Community leaders, mayors, police officers, and firefighters strongly urged the state’s budget-writing committee to pass a bill that would restore funding to Maine’s towns and municipalities referred to as “revenue sharing.” Based on the sources of property taxes statewide and municipal spending statewide, the loss of $40 from Revenue Sharing will result in $29.8 million of cuts to local education and a $10.8 million increase in property taxes on business.
“Everyone on this committee and almost all of our colleagues made a promise to our constituents back home that they would receive $65 million in revenue sharing next year. If we don’t pass this bill, we will be virtually eliminating this property tax relief program for our towns,” said Senate President Justin Alfond addressing the committee. “This program was $120 million program in 2007. Without this bill, next year it will be just $20 million.”
The bill, LR 2721, would keep the state’s forty year promise to fund $40 million to Maine towns by scaling back corporate tax breaks to large scale retail stores like Wal-Mart; eliminating accounting tricks that allows large out-of-state firms – mostly oil and gas companies – to pay less in taxes; by using state dollars reserved for critical purposes; and by drawing down dollars from a GOP-initiated account reserved for tax breaks for the wealthy.
“These funds are a partnership and an obligation the state has to our local communities,” said Representative Peggy Rotundo. “We collect over $1 billion in economic activity from the revenue generated from Main Streets across our state. We owe it to our towns to return some of these funds to help keep property taxes from spiking for families and to help fund our schools, police and firefighters.”
Under the LePage administration, state revenues have increased, but aid to towns, or revenue sharing funds to towns, has plummeted. From Fiscal Year 2012-2014, Maine reduced its funding to Maine towns by 32 percent. If the Legislature does not blunt these proposed cuts, aid to towns will decline by 79 percent in Fiscal Year 2015.
“We’ve seen today town officials from our biggest cities to our smallest towns respond in desperation and outrage. They’ve told us loud and clear that their budgets are as tight as can be. They depend on the state to keep its promise and cannot tolerate placing any more unnecessary pressure on local taxpayers,” said Democratic Senator Dawn Hill, the co-chair of the Appropriations and Financial Affairs committee. “If the state doesn’t keep its promise, no town will escape the choice between cutting bare-to-the bones services or raising property taxes. And, many will have to do both.”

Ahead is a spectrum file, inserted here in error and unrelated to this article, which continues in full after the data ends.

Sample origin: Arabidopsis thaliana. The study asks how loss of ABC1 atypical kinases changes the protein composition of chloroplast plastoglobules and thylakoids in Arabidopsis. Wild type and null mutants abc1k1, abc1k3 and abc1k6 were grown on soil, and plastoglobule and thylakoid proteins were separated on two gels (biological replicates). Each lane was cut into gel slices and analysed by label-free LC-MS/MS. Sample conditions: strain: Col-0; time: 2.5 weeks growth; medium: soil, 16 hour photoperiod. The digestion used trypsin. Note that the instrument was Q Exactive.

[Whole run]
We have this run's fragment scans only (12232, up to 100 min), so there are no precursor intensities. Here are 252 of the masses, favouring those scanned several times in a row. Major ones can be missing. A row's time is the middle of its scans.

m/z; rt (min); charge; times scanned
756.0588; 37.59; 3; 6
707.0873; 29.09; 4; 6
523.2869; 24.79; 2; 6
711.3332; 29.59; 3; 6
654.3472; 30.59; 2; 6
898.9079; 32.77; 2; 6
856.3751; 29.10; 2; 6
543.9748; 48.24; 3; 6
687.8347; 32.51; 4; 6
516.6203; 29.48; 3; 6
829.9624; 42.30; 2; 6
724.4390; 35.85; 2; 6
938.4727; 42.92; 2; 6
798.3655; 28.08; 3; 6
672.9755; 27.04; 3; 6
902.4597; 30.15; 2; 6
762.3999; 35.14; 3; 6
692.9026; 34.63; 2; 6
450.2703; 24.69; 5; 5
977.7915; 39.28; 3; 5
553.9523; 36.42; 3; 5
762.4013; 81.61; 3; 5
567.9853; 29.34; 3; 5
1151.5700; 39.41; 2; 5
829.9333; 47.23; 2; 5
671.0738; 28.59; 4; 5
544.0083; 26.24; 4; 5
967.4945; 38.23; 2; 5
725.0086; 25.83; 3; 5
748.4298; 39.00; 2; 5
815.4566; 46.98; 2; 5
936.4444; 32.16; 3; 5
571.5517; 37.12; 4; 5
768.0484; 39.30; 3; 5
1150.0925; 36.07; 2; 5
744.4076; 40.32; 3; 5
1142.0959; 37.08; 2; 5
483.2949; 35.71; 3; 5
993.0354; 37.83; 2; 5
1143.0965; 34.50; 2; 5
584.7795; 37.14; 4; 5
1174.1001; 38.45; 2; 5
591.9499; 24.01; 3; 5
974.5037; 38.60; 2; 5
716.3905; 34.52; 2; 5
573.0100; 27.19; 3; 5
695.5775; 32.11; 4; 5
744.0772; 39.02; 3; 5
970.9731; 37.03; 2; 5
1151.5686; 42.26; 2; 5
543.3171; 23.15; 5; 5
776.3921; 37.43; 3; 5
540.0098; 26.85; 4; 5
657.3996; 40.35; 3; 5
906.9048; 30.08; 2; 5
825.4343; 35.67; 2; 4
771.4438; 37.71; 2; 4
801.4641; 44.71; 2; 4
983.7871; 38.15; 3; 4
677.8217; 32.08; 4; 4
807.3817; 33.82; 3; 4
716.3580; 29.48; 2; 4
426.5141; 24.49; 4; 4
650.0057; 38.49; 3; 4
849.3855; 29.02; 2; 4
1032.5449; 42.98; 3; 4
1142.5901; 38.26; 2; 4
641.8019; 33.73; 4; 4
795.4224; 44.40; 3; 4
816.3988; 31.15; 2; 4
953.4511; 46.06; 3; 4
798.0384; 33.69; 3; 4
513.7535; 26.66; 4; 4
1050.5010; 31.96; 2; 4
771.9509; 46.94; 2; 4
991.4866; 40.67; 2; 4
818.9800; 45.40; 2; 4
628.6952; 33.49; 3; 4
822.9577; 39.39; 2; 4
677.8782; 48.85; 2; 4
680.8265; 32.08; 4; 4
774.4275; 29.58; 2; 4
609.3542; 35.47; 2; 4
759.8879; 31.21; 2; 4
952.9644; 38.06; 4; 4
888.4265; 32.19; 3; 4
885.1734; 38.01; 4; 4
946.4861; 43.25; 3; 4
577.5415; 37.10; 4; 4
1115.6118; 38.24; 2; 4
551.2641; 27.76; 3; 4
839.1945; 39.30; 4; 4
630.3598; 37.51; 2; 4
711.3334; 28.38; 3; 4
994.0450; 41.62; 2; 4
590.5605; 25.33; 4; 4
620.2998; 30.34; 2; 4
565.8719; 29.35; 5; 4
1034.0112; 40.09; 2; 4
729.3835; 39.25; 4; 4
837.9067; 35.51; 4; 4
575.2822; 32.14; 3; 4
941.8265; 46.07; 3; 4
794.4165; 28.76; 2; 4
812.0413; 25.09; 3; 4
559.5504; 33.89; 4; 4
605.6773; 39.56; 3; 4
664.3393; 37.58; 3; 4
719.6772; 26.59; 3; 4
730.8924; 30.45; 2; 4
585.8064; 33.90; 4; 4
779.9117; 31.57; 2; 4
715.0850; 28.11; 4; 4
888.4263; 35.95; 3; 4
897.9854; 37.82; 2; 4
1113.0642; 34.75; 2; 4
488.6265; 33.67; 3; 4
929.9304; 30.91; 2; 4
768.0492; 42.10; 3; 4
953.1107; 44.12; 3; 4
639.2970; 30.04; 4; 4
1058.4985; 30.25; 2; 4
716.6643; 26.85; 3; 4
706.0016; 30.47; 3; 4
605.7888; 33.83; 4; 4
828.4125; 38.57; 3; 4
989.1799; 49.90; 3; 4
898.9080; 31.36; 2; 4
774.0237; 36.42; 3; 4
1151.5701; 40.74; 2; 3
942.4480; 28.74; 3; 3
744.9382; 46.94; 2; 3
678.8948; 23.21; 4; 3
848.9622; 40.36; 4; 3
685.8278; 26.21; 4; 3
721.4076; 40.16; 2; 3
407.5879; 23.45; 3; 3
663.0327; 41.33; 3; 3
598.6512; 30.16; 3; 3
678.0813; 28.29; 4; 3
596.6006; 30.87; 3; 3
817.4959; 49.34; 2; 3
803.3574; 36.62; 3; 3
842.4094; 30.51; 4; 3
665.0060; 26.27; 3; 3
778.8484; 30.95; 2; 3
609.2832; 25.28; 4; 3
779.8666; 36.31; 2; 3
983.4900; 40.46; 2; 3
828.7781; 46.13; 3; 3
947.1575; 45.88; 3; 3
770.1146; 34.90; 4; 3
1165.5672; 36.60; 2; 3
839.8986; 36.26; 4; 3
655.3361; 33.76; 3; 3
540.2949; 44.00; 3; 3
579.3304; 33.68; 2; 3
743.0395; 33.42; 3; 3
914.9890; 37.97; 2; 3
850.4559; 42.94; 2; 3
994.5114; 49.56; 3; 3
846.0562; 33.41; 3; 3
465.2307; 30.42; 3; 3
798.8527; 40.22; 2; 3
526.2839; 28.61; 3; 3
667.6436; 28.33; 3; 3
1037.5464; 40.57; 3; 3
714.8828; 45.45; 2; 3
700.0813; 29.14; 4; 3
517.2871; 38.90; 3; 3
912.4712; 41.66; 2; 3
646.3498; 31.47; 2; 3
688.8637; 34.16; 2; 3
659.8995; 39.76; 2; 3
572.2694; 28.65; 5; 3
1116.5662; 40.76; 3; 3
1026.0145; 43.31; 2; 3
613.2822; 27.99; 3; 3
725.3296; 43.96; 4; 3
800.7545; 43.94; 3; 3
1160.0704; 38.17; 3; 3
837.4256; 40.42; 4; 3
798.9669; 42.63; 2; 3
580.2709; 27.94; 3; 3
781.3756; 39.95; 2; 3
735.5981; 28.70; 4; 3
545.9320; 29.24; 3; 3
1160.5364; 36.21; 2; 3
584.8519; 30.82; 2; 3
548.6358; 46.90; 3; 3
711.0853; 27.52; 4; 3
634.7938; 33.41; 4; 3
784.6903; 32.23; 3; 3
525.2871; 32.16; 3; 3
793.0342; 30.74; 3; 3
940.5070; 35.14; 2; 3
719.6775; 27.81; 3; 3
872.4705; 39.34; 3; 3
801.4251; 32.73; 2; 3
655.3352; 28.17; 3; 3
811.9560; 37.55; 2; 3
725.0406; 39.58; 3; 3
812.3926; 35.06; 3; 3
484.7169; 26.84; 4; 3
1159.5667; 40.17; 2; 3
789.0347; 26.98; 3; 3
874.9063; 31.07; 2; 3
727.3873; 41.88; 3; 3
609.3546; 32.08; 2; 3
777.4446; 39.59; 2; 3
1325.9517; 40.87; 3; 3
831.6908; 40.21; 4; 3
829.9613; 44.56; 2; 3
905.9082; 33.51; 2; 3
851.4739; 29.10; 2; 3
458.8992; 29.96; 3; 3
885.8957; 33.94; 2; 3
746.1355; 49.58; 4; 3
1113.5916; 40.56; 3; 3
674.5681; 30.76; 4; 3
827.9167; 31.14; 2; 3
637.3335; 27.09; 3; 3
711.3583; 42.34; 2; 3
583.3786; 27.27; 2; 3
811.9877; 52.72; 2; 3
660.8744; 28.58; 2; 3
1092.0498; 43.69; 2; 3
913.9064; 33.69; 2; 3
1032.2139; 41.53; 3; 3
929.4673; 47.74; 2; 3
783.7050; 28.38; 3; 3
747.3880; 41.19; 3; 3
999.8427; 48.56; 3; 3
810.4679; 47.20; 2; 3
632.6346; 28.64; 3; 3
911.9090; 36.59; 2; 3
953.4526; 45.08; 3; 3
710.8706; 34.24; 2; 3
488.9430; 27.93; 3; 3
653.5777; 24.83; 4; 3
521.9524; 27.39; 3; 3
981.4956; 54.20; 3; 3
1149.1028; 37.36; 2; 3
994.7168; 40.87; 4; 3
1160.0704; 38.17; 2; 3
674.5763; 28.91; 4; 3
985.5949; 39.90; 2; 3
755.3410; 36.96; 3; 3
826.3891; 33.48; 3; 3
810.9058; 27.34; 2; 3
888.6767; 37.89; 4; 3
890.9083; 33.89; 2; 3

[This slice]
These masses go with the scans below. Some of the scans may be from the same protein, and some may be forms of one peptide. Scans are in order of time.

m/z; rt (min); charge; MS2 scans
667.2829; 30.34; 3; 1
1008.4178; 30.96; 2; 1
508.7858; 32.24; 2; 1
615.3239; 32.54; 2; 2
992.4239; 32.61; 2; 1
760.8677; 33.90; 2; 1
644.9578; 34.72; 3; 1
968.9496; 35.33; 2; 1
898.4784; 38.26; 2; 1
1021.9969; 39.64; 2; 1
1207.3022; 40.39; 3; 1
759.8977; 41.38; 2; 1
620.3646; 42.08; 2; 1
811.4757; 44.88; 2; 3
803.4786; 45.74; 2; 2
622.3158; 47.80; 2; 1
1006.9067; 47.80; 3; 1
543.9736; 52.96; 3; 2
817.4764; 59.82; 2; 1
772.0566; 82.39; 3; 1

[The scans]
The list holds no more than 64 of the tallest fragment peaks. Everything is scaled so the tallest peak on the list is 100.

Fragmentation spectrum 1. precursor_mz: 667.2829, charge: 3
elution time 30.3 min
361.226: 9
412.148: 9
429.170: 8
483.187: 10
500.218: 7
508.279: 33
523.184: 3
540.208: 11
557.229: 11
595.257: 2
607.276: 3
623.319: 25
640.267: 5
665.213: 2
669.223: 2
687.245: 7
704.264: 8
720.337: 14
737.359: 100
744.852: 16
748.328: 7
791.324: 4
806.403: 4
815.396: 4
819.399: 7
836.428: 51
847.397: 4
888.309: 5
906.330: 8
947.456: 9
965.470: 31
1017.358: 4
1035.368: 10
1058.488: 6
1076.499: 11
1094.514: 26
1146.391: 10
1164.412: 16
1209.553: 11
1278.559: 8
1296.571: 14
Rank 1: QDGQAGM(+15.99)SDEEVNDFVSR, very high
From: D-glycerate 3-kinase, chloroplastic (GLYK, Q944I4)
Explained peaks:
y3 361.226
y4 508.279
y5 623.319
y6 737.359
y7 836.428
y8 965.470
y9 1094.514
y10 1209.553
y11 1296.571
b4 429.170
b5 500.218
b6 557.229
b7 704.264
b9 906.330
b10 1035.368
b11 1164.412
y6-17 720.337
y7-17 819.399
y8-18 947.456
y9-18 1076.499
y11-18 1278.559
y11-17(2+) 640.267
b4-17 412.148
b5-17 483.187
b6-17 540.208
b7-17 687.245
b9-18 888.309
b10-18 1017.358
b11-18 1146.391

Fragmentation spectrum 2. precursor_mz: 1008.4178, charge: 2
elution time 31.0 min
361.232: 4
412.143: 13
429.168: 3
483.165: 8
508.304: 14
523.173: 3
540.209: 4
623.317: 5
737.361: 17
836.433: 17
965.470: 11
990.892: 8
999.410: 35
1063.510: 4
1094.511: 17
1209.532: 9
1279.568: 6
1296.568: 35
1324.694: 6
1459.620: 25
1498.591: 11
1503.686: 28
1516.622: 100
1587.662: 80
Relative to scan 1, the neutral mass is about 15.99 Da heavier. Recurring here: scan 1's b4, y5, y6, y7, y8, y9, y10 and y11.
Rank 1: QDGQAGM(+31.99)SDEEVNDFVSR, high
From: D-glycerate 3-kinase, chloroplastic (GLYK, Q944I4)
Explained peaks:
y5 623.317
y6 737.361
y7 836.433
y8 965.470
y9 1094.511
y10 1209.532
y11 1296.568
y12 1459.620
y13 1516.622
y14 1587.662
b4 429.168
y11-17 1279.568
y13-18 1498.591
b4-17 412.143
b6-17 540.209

More than half of Maine towns have either just begun their fiscal year or will do so while the Legislature is in session. Many others are facing a June deadline.
Without this measure, Maine towns stand to lose an average of nearly 62 percent of state funding for their local budgets.
For more than four hours, town official testified about existing stretched budgets and the impossible choices selectboards and councils will have to make.
During the public hearing, the Town of Scarborough distributed a unanimous resolution that the town council passed in support of the revenue sharing bill.
Last year, Governor Paul LePage proposed a budget eliminating municipal revenue sharing and shifting more than $400 million in taxes to local towns and communities, primarily impacting business and residential property owners. The Legislature rejected the Governor’s proposal, blunted his property tax hike, and kept the bulk of revenue sharing in place.
In December, Governor LePage doubled down on his threat to eliminate revenue sharing to towns and even went so far as to call revenue sharing “welfare.”
“Gov. Lepage has called revenue sharing to cities and towns welfare. That is only true if our community police and fire departments, schools and public works are all welfare programs,” said Bangor City Councilor Joe Baldacci. “Revenue sharing was part of a concept that there should be a state and local partnership to fund basic services like police, fire, schools and roads without overburdening the already overburdened homeowner. That partnership with the current administration has been virtually destroyed. We need leadership who is committed to restoring this partnership that is so important to controlling property taxes for thousands of homeowners.”